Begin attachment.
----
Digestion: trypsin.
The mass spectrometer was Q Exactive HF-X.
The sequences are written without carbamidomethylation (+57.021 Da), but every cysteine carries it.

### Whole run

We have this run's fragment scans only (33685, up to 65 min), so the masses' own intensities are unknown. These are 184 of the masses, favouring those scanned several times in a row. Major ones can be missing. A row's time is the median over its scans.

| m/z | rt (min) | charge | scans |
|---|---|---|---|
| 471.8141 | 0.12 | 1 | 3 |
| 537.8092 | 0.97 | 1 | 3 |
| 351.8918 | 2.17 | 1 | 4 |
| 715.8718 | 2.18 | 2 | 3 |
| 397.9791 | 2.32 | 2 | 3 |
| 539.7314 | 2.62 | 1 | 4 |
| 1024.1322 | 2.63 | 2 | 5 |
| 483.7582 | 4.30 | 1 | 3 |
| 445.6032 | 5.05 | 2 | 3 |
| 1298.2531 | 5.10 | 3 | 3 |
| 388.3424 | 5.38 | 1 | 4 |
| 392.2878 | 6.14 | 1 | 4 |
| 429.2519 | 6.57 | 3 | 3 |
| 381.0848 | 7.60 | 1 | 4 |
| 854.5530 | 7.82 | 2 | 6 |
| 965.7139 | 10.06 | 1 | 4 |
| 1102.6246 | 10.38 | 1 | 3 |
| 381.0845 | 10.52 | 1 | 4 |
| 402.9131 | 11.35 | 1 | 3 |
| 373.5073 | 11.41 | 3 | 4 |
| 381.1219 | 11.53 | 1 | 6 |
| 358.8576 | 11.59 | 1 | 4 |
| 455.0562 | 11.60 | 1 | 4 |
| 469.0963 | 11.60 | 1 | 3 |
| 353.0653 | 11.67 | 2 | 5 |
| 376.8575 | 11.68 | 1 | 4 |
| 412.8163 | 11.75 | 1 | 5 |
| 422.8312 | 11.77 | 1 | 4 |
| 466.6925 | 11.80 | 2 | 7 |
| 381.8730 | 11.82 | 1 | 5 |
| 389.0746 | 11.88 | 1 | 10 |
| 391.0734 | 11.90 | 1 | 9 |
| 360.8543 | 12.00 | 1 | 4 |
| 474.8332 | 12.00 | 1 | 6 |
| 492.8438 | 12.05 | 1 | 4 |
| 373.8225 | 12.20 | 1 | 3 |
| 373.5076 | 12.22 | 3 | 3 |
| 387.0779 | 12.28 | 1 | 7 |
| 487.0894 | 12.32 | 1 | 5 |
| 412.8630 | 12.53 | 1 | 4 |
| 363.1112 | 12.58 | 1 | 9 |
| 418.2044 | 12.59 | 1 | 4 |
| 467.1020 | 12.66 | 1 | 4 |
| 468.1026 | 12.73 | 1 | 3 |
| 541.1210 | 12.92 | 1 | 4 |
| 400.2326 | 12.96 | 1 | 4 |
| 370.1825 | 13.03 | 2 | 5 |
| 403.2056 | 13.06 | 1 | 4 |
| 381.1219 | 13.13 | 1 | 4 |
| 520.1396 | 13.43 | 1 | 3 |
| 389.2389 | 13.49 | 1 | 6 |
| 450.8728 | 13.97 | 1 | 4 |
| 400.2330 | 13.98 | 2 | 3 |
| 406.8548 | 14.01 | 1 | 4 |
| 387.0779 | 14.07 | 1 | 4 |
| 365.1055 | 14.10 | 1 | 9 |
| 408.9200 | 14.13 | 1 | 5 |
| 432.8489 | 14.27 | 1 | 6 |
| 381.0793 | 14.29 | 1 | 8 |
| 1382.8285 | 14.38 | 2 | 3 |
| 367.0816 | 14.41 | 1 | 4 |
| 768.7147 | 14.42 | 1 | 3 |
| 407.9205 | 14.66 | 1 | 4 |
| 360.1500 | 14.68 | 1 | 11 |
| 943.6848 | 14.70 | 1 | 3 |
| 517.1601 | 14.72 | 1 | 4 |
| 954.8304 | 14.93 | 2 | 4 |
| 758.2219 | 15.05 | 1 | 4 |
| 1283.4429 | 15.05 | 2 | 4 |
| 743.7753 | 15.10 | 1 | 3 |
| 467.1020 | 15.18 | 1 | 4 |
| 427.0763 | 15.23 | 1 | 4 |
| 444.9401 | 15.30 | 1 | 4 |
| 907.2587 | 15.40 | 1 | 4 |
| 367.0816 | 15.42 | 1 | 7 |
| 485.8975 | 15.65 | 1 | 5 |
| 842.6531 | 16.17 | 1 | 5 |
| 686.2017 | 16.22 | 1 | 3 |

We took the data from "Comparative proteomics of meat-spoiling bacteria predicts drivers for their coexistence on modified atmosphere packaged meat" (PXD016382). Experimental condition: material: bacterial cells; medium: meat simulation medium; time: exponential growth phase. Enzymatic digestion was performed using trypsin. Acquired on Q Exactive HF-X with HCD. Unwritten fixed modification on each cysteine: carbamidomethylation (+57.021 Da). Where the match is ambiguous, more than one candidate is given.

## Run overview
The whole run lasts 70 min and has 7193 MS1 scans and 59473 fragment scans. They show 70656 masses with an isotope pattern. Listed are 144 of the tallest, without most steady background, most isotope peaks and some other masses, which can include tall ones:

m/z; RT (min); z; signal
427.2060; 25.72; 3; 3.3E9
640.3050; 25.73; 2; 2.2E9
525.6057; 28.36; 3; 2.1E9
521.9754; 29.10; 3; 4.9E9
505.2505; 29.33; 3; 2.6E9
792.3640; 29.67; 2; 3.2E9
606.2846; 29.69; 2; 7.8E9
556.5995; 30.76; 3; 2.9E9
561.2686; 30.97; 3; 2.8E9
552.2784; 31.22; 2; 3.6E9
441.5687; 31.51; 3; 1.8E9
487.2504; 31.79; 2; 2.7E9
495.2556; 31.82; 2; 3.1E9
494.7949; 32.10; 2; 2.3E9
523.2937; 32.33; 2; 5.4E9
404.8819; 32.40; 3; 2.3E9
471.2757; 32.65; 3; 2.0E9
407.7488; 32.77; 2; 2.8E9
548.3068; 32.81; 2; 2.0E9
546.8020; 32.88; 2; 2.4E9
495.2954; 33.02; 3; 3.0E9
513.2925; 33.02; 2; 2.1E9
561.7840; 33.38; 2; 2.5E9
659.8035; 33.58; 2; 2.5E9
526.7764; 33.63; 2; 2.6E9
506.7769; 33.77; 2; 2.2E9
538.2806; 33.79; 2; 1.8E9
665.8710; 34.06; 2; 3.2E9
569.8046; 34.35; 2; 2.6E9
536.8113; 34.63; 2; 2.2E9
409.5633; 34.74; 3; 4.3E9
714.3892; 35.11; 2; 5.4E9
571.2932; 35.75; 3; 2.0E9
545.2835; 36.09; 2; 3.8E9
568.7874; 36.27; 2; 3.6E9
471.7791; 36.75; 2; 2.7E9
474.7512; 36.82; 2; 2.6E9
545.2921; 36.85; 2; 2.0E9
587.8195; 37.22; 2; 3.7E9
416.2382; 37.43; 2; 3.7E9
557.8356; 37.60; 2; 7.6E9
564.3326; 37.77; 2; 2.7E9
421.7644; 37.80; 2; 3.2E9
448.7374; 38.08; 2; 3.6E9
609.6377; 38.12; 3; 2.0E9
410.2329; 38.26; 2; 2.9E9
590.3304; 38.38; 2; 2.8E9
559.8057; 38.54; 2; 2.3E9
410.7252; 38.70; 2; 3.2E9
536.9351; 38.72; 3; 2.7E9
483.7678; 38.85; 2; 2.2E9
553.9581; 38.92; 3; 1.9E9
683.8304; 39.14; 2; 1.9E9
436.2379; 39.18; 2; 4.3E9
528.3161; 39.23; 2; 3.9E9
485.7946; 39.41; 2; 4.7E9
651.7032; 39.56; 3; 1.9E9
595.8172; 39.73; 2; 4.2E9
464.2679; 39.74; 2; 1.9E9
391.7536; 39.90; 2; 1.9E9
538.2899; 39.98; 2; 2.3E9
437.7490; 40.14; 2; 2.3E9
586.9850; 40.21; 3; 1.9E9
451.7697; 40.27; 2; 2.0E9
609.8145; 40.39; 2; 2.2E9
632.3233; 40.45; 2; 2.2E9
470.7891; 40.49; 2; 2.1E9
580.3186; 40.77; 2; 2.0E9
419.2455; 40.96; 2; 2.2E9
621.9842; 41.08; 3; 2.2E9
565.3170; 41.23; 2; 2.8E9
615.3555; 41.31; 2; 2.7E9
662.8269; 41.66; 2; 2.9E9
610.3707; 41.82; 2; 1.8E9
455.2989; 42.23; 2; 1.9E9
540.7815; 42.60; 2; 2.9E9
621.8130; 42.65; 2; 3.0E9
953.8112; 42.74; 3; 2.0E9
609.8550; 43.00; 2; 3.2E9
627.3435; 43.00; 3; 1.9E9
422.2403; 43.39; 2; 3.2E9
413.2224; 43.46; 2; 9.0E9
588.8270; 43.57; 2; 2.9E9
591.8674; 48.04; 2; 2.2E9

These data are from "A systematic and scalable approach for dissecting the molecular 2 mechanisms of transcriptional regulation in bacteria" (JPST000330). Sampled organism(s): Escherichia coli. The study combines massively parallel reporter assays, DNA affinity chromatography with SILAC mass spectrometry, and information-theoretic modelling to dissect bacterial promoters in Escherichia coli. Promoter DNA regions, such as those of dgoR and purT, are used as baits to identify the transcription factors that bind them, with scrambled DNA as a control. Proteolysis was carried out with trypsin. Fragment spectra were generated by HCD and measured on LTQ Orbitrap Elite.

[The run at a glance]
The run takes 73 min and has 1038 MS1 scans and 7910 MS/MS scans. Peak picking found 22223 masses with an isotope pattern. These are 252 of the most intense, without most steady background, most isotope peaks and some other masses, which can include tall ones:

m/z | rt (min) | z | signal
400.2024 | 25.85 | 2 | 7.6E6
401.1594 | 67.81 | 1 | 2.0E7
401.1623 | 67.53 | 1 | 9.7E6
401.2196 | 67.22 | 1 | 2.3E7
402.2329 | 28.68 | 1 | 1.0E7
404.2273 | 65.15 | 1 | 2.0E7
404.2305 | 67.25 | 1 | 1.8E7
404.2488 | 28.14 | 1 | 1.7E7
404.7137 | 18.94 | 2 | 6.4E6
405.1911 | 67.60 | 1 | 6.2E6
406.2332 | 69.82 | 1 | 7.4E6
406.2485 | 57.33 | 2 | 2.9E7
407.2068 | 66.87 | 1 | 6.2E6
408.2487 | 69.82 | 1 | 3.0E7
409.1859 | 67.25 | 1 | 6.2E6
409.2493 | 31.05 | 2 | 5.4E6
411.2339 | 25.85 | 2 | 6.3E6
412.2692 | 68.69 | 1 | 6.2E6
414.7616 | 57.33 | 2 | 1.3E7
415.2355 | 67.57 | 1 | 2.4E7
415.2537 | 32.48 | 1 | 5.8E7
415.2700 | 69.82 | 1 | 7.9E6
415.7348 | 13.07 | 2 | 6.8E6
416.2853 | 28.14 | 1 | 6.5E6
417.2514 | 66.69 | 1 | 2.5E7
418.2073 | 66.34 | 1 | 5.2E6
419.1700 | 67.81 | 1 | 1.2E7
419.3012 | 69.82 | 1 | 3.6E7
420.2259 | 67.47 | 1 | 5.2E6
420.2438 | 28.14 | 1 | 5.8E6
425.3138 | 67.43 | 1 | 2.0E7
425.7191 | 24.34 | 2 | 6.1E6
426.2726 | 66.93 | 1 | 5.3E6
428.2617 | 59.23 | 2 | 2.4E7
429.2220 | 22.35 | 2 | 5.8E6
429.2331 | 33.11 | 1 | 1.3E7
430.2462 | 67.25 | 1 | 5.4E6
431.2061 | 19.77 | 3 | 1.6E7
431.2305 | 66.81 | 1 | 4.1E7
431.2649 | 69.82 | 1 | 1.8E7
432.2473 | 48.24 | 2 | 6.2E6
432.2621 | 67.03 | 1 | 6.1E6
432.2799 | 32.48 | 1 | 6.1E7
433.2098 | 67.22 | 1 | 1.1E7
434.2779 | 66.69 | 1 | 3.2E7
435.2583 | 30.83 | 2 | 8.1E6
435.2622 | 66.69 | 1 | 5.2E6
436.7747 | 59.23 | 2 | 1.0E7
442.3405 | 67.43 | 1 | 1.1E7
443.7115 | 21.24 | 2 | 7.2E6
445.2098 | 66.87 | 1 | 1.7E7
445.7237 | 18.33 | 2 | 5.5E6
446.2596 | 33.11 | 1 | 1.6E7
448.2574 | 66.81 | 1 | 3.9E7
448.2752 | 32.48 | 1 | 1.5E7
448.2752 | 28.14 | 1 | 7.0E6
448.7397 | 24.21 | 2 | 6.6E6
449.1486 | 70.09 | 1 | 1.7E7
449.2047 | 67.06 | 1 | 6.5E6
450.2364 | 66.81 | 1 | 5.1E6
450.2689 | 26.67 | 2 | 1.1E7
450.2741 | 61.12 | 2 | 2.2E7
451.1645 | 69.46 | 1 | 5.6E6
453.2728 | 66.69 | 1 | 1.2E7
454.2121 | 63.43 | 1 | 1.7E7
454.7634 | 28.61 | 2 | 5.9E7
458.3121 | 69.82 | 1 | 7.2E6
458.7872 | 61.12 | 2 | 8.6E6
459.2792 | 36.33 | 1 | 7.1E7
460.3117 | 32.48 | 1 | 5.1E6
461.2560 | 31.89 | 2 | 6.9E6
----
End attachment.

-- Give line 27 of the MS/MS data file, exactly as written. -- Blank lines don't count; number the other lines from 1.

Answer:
| 373.5073 | 11.41 | 3 | 4 |